"This is something I dealt with a lot as a youngster. One of the reasons I never thought I would work in the games industry, because when I was younger I was told by adults in my life that my employment prospects were limited. That is something I've been told my entire life. I've never been told that I could be anything I wanted to be, the way my friends were."

As a sector so heavily reliant on computer-based work, the games industry is accessible for disabled people, noted Prehn. Furthermore, there's a constant demand for skilled workers that is often difficult to meet.

But beyond helping to tackle stigma, there are additional benefits from hiring people with disabilities. Notably, in helping to make more games with increased accessibility, whether that's colourblind mode, font sizes, mappable controller inputs, or sound design. Areas of accessibility are easily overlooked when no one on the team has had to think about them as part of their daily lives.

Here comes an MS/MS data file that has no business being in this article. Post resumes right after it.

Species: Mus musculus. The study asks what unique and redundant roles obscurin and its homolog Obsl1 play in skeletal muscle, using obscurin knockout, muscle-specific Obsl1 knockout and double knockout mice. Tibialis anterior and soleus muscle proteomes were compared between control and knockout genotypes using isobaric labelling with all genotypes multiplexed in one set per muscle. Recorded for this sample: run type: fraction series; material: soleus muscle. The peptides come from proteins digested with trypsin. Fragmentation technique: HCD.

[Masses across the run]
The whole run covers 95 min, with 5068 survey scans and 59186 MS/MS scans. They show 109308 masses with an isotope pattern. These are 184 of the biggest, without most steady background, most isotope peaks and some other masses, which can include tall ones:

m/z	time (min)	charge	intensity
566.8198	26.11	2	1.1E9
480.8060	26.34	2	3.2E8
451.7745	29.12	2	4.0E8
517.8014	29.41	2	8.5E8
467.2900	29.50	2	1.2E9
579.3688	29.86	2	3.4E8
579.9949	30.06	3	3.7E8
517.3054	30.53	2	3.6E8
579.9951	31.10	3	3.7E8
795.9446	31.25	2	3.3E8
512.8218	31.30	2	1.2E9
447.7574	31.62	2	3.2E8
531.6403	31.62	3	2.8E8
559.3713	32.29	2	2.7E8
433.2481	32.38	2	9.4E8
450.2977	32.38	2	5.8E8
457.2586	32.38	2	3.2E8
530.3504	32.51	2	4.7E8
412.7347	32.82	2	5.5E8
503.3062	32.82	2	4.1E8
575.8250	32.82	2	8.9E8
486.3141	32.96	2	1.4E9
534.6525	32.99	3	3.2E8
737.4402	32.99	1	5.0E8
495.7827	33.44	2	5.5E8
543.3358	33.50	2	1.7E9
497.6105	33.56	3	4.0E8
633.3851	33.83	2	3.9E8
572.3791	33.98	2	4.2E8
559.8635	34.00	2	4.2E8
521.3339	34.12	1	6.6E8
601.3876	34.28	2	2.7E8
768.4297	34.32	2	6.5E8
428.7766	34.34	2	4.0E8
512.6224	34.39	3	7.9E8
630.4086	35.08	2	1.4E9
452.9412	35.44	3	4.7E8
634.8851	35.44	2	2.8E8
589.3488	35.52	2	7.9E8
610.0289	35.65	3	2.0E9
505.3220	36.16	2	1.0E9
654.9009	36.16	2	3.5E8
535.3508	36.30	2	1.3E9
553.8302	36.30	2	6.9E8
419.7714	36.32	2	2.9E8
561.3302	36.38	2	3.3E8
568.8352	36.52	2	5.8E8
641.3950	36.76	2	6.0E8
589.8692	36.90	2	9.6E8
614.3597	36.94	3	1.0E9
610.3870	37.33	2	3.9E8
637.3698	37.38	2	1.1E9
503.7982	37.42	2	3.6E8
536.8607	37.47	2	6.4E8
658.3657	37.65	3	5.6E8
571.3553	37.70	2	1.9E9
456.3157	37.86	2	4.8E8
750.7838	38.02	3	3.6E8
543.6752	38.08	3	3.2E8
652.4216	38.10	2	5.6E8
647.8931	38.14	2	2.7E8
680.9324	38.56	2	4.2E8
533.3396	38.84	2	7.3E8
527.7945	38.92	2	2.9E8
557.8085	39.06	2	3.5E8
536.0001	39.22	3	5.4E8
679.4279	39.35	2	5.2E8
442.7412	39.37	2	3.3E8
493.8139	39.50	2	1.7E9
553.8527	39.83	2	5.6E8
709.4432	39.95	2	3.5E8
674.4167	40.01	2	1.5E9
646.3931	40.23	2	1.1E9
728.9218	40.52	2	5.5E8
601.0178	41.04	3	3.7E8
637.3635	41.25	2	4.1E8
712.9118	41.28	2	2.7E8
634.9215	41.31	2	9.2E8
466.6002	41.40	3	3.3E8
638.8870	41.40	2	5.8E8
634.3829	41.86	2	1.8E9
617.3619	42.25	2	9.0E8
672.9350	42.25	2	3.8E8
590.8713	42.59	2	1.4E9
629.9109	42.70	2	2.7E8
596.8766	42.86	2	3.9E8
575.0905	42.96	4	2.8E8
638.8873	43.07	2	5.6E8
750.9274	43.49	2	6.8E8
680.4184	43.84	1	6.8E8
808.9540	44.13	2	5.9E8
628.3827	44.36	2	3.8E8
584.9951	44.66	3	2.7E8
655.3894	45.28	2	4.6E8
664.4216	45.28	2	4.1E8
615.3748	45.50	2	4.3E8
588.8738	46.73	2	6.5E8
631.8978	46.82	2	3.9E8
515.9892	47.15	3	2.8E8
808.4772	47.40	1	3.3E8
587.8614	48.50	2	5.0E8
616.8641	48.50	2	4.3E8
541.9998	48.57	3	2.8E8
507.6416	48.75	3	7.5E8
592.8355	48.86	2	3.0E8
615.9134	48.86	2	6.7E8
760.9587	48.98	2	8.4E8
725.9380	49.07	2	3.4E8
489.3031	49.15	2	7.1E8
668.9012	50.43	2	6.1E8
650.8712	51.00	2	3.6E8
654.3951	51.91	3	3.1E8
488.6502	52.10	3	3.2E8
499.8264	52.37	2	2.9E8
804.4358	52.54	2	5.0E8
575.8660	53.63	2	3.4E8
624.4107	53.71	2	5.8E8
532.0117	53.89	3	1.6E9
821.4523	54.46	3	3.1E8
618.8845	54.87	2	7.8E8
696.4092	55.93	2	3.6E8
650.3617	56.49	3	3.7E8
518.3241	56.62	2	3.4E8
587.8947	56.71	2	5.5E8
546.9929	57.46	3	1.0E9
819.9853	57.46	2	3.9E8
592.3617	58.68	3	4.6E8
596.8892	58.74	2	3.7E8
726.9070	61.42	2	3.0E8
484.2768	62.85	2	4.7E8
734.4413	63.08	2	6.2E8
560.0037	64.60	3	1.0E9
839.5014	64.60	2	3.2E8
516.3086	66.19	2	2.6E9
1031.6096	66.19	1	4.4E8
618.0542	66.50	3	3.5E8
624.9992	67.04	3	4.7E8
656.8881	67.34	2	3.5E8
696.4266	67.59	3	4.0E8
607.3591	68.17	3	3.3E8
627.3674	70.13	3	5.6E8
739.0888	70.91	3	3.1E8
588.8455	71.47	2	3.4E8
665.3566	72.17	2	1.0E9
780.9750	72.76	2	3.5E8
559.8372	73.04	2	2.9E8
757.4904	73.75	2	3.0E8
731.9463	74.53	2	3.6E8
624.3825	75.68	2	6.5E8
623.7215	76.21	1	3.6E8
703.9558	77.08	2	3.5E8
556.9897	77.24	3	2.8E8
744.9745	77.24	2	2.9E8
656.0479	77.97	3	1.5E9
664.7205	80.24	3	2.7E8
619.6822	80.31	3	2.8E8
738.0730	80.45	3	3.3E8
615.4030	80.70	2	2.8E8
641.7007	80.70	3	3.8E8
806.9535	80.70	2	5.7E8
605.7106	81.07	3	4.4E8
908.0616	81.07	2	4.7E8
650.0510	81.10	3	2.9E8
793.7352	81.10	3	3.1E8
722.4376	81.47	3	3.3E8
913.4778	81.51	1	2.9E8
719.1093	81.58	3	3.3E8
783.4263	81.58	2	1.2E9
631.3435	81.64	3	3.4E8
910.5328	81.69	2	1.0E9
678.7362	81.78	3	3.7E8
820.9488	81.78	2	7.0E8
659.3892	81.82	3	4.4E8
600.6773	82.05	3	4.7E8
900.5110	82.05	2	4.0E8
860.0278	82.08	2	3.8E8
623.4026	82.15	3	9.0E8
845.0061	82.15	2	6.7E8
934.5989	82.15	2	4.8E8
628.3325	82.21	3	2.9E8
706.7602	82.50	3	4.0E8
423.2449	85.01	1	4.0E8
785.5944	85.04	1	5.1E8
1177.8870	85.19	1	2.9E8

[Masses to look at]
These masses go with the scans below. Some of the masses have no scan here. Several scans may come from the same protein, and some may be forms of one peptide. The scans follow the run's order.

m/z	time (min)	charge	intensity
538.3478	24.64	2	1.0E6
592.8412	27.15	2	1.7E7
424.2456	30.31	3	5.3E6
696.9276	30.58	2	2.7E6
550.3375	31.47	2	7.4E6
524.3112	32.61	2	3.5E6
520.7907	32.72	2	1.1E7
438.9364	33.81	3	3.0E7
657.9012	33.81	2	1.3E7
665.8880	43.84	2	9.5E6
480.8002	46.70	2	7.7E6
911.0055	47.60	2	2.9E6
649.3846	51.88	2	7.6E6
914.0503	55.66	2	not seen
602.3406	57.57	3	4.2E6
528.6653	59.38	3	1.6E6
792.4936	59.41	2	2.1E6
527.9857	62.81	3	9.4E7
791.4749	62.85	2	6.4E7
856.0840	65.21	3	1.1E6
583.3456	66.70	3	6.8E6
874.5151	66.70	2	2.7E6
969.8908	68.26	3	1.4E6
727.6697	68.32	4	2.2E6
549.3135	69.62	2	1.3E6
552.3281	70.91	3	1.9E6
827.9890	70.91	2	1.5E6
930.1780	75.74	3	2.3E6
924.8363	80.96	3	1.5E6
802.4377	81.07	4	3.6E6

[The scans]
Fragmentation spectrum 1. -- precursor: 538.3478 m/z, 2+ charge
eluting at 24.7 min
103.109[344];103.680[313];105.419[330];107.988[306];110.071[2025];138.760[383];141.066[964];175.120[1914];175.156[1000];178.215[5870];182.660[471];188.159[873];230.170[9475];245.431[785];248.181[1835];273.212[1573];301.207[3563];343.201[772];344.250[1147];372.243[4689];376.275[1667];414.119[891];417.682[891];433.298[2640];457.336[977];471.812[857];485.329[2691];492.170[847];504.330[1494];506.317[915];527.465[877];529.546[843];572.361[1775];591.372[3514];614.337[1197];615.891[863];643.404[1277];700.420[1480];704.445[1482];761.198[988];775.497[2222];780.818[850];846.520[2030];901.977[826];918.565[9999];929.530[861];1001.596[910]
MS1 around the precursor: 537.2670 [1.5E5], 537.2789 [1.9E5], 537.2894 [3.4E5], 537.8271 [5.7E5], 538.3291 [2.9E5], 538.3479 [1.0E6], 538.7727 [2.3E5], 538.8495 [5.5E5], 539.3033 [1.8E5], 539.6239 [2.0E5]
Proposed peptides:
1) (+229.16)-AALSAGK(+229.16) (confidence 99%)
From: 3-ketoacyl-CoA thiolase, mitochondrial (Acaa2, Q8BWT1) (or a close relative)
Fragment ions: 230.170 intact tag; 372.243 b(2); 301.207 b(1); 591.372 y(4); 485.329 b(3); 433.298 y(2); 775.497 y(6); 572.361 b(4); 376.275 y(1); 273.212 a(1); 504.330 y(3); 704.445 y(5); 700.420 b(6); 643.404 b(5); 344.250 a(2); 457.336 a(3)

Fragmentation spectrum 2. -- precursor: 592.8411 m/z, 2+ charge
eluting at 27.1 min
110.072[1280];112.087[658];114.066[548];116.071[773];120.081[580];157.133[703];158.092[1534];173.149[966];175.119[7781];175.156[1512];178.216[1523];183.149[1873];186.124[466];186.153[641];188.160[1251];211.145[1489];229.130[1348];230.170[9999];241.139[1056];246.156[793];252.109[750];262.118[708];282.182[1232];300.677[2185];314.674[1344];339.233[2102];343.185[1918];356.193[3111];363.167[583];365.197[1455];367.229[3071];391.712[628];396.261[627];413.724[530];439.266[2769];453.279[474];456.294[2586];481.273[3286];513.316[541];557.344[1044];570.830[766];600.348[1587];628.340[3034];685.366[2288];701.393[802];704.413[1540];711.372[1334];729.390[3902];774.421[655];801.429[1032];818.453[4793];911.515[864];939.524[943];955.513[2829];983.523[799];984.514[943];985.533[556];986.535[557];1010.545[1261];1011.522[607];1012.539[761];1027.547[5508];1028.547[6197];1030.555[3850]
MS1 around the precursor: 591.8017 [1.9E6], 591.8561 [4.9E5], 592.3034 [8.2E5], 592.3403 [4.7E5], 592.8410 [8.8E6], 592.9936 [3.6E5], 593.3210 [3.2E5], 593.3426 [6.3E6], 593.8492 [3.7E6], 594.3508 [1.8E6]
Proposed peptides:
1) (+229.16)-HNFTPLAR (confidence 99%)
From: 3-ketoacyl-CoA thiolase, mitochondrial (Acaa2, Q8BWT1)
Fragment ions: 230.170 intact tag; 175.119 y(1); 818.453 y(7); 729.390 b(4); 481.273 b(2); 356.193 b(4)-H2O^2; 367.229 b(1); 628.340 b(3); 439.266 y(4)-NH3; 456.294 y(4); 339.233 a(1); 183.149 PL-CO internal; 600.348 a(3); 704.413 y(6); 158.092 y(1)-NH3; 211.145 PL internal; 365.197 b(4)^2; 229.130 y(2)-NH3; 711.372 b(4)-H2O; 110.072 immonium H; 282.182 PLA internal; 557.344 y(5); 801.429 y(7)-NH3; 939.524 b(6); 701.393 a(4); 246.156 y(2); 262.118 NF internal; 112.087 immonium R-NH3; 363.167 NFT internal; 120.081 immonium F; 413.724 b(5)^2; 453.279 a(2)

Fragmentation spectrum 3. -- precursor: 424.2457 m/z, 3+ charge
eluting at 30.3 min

"There's a lot of examples out there of times where... not having an inclusive team came back to bite the company, and hurt the company someway," Prehn said. "That's not what anyone wants. No one wants to lose money, no one wants to look bad in the press.... Looking at examples where other companies have failed can help you not to fail."

This is especially important, Prehn noted, as some data suggests that one in five people who play games have a disability of one form or another that could affect their gaming experience. The "absolute minimum" developers should do is make use of free online resources or communities.

"When I was younger I was told by adults in my life that my employment prospects were limited. That is something I've been told my entire life"